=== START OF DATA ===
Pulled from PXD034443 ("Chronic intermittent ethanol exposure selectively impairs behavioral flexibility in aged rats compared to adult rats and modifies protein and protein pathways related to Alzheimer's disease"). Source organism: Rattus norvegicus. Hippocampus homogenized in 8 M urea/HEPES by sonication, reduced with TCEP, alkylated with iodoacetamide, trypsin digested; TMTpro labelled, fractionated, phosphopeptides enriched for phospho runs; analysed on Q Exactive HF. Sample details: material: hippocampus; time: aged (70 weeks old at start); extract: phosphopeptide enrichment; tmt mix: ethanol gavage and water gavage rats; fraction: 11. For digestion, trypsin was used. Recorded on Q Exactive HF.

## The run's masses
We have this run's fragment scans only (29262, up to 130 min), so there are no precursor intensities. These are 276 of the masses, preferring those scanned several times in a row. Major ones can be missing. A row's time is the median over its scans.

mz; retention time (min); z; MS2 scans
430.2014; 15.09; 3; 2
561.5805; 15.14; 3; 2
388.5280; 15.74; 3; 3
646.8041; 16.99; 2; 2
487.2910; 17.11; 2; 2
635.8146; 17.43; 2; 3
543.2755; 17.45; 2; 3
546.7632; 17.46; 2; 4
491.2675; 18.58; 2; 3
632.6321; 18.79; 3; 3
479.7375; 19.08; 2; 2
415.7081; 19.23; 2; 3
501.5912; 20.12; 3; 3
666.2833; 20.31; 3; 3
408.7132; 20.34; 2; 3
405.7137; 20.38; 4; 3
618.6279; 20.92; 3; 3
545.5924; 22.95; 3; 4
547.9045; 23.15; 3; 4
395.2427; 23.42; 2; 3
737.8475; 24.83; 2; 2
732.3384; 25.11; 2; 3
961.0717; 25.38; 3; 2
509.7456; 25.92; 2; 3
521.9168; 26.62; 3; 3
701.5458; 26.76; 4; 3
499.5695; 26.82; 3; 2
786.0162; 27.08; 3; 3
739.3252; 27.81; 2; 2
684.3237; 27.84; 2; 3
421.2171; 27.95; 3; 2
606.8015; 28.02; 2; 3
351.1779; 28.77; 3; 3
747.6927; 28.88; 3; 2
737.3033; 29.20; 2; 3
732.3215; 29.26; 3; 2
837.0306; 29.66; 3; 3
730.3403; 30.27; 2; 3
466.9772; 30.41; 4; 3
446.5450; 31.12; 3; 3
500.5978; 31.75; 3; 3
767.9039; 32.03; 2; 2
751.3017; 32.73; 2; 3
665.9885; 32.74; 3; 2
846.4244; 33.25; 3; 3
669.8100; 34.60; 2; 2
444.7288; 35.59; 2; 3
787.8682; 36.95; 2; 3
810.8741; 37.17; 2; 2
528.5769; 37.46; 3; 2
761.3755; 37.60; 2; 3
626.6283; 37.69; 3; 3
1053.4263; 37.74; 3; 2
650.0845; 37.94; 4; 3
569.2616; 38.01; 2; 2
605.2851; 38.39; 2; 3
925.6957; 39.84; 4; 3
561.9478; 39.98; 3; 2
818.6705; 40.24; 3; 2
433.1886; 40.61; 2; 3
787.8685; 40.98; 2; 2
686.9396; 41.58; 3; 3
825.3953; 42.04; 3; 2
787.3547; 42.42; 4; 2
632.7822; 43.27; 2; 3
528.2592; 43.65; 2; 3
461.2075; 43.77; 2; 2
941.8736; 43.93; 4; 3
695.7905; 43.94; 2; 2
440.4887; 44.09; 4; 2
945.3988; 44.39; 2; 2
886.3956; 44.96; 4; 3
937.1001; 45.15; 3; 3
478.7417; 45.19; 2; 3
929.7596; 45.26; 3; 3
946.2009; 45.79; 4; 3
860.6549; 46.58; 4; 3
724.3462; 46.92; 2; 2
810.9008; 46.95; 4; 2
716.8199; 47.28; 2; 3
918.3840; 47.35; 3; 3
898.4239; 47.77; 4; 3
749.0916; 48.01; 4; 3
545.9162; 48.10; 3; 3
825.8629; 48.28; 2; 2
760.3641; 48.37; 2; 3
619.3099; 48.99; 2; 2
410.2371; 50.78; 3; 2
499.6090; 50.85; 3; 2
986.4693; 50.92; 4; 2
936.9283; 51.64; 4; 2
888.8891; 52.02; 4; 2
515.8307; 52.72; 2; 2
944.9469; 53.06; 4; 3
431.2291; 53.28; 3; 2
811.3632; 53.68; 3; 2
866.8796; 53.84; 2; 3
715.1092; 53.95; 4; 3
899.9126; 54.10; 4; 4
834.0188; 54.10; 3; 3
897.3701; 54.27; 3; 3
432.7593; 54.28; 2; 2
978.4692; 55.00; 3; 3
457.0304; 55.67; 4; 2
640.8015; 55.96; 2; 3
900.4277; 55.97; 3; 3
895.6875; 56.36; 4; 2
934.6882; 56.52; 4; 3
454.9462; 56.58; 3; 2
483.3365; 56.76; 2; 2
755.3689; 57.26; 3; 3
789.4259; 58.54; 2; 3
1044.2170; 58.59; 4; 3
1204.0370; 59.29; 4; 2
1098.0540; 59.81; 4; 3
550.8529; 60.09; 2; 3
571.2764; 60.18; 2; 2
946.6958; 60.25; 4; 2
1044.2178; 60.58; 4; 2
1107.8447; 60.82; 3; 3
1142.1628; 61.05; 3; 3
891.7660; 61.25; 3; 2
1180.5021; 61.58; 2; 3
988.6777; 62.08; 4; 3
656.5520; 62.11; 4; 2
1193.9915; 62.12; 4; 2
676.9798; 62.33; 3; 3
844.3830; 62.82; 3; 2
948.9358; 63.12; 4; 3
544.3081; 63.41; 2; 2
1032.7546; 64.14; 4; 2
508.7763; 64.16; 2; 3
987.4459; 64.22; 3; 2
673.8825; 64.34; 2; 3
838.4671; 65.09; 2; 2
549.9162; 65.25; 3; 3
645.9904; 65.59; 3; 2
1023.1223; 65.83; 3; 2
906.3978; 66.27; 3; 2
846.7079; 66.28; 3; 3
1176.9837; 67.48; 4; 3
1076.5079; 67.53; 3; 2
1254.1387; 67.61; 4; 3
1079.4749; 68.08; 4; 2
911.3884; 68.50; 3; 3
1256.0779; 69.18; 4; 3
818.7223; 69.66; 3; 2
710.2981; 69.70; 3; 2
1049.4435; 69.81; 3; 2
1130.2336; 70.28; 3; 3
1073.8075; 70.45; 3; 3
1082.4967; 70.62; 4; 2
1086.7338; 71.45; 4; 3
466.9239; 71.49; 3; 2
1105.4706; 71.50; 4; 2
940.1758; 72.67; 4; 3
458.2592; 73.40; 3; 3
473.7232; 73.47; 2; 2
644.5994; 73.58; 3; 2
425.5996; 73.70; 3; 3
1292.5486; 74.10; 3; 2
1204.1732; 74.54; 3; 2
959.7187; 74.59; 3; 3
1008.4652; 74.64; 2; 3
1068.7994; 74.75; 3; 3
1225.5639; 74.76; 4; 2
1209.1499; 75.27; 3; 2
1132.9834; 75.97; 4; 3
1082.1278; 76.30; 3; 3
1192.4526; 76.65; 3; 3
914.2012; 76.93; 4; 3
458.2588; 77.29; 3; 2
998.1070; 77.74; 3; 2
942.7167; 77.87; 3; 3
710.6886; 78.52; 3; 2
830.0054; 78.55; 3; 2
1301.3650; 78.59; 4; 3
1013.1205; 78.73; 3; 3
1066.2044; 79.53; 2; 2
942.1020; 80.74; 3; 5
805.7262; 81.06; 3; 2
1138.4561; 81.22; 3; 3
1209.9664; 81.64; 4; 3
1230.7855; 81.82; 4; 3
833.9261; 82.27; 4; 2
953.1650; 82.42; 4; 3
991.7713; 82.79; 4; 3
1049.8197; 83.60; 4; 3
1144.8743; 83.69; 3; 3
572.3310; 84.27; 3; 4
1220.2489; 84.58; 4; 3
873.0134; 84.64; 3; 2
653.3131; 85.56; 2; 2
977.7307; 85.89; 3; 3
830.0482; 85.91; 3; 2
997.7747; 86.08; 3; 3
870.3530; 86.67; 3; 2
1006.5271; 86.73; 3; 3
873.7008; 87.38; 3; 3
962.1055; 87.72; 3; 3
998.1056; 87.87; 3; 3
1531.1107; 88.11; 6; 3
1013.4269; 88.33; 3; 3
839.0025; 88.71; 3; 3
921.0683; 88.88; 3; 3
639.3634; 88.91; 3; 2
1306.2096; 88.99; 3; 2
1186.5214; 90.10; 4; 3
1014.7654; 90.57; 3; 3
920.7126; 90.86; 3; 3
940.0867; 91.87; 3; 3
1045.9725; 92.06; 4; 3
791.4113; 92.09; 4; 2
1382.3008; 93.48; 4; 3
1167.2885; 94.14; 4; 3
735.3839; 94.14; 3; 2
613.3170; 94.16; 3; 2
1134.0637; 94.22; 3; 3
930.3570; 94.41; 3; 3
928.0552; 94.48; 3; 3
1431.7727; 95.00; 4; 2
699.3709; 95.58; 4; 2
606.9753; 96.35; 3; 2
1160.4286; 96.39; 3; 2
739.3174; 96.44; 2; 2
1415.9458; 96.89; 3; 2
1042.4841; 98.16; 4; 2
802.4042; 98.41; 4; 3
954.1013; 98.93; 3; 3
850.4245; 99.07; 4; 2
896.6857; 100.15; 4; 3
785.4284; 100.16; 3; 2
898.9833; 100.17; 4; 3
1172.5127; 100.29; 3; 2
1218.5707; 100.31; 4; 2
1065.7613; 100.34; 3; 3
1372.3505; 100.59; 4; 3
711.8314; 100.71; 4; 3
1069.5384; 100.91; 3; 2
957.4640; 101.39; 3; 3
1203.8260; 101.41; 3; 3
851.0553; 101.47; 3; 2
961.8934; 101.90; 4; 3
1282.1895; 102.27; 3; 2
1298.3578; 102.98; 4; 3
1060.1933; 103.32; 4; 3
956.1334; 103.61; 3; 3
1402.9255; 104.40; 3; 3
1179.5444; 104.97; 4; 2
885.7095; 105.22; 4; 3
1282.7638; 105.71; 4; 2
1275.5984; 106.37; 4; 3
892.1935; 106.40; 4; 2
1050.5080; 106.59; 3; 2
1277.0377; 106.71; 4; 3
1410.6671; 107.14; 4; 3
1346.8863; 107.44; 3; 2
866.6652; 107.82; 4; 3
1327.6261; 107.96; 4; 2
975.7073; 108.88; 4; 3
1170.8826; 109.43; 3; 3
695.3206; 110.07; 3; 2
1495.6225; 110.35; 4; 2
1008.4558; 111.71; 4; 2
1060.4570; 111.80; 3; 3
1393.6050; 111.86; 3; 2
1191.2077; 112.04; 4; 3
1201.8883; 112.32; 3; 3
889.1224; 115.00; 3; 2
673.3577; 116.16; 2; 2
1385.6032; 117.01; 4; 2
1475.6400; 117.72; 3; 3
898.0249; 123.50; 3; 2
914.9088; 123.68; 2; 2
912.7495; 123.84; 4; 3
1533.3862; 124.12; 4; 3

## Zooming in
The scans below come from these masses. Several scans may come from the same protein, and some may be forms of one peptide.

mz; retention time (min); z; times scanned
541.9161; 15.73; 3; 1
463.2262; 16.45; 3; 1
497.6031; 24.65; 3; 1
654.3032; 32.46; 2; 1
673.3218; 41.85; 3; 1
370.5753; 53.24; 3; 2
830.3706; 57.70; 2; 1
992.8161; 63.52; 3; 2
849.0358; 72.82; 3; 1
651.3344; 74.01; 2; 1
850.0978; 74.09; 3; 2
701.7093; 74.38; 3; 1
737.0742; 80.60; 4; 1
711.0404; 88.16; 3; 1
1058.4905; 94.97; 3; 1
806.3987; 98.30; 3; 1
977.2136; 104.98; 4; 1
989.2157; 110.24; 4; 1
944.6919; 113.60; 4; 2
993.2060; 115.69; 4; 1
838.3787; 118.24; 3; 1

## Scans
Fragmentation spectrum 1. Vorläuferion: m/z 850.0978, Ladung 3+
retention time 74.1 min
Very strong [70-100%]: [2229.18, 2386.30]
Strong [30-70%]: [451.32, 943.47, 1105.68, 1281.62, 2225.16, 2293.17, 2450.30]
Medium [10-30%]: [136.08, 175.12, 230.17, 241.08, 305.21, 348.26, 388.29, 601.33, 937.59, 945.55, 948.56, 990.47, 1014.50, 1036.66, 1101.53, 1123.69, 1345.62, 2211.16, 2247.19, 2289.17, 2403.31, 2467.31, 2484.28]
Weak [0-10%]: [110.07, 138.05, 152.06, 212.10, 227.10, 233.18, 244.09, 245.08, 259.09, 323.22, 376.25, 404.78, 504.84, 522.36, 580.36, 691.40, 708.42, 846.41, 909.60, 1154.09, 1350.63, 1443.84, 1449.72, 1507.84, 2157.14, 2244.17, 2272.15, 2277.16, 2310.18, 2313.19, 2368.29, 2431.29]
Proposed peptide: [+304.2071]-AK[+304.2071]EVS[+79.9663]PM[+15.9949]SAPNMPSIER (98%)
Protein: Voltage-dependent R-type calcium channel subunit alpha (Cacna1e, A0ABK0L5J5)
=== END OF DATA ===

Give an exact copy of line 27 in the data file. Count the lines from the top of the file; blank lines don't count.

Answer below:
961.0717; 25.38; 3; 2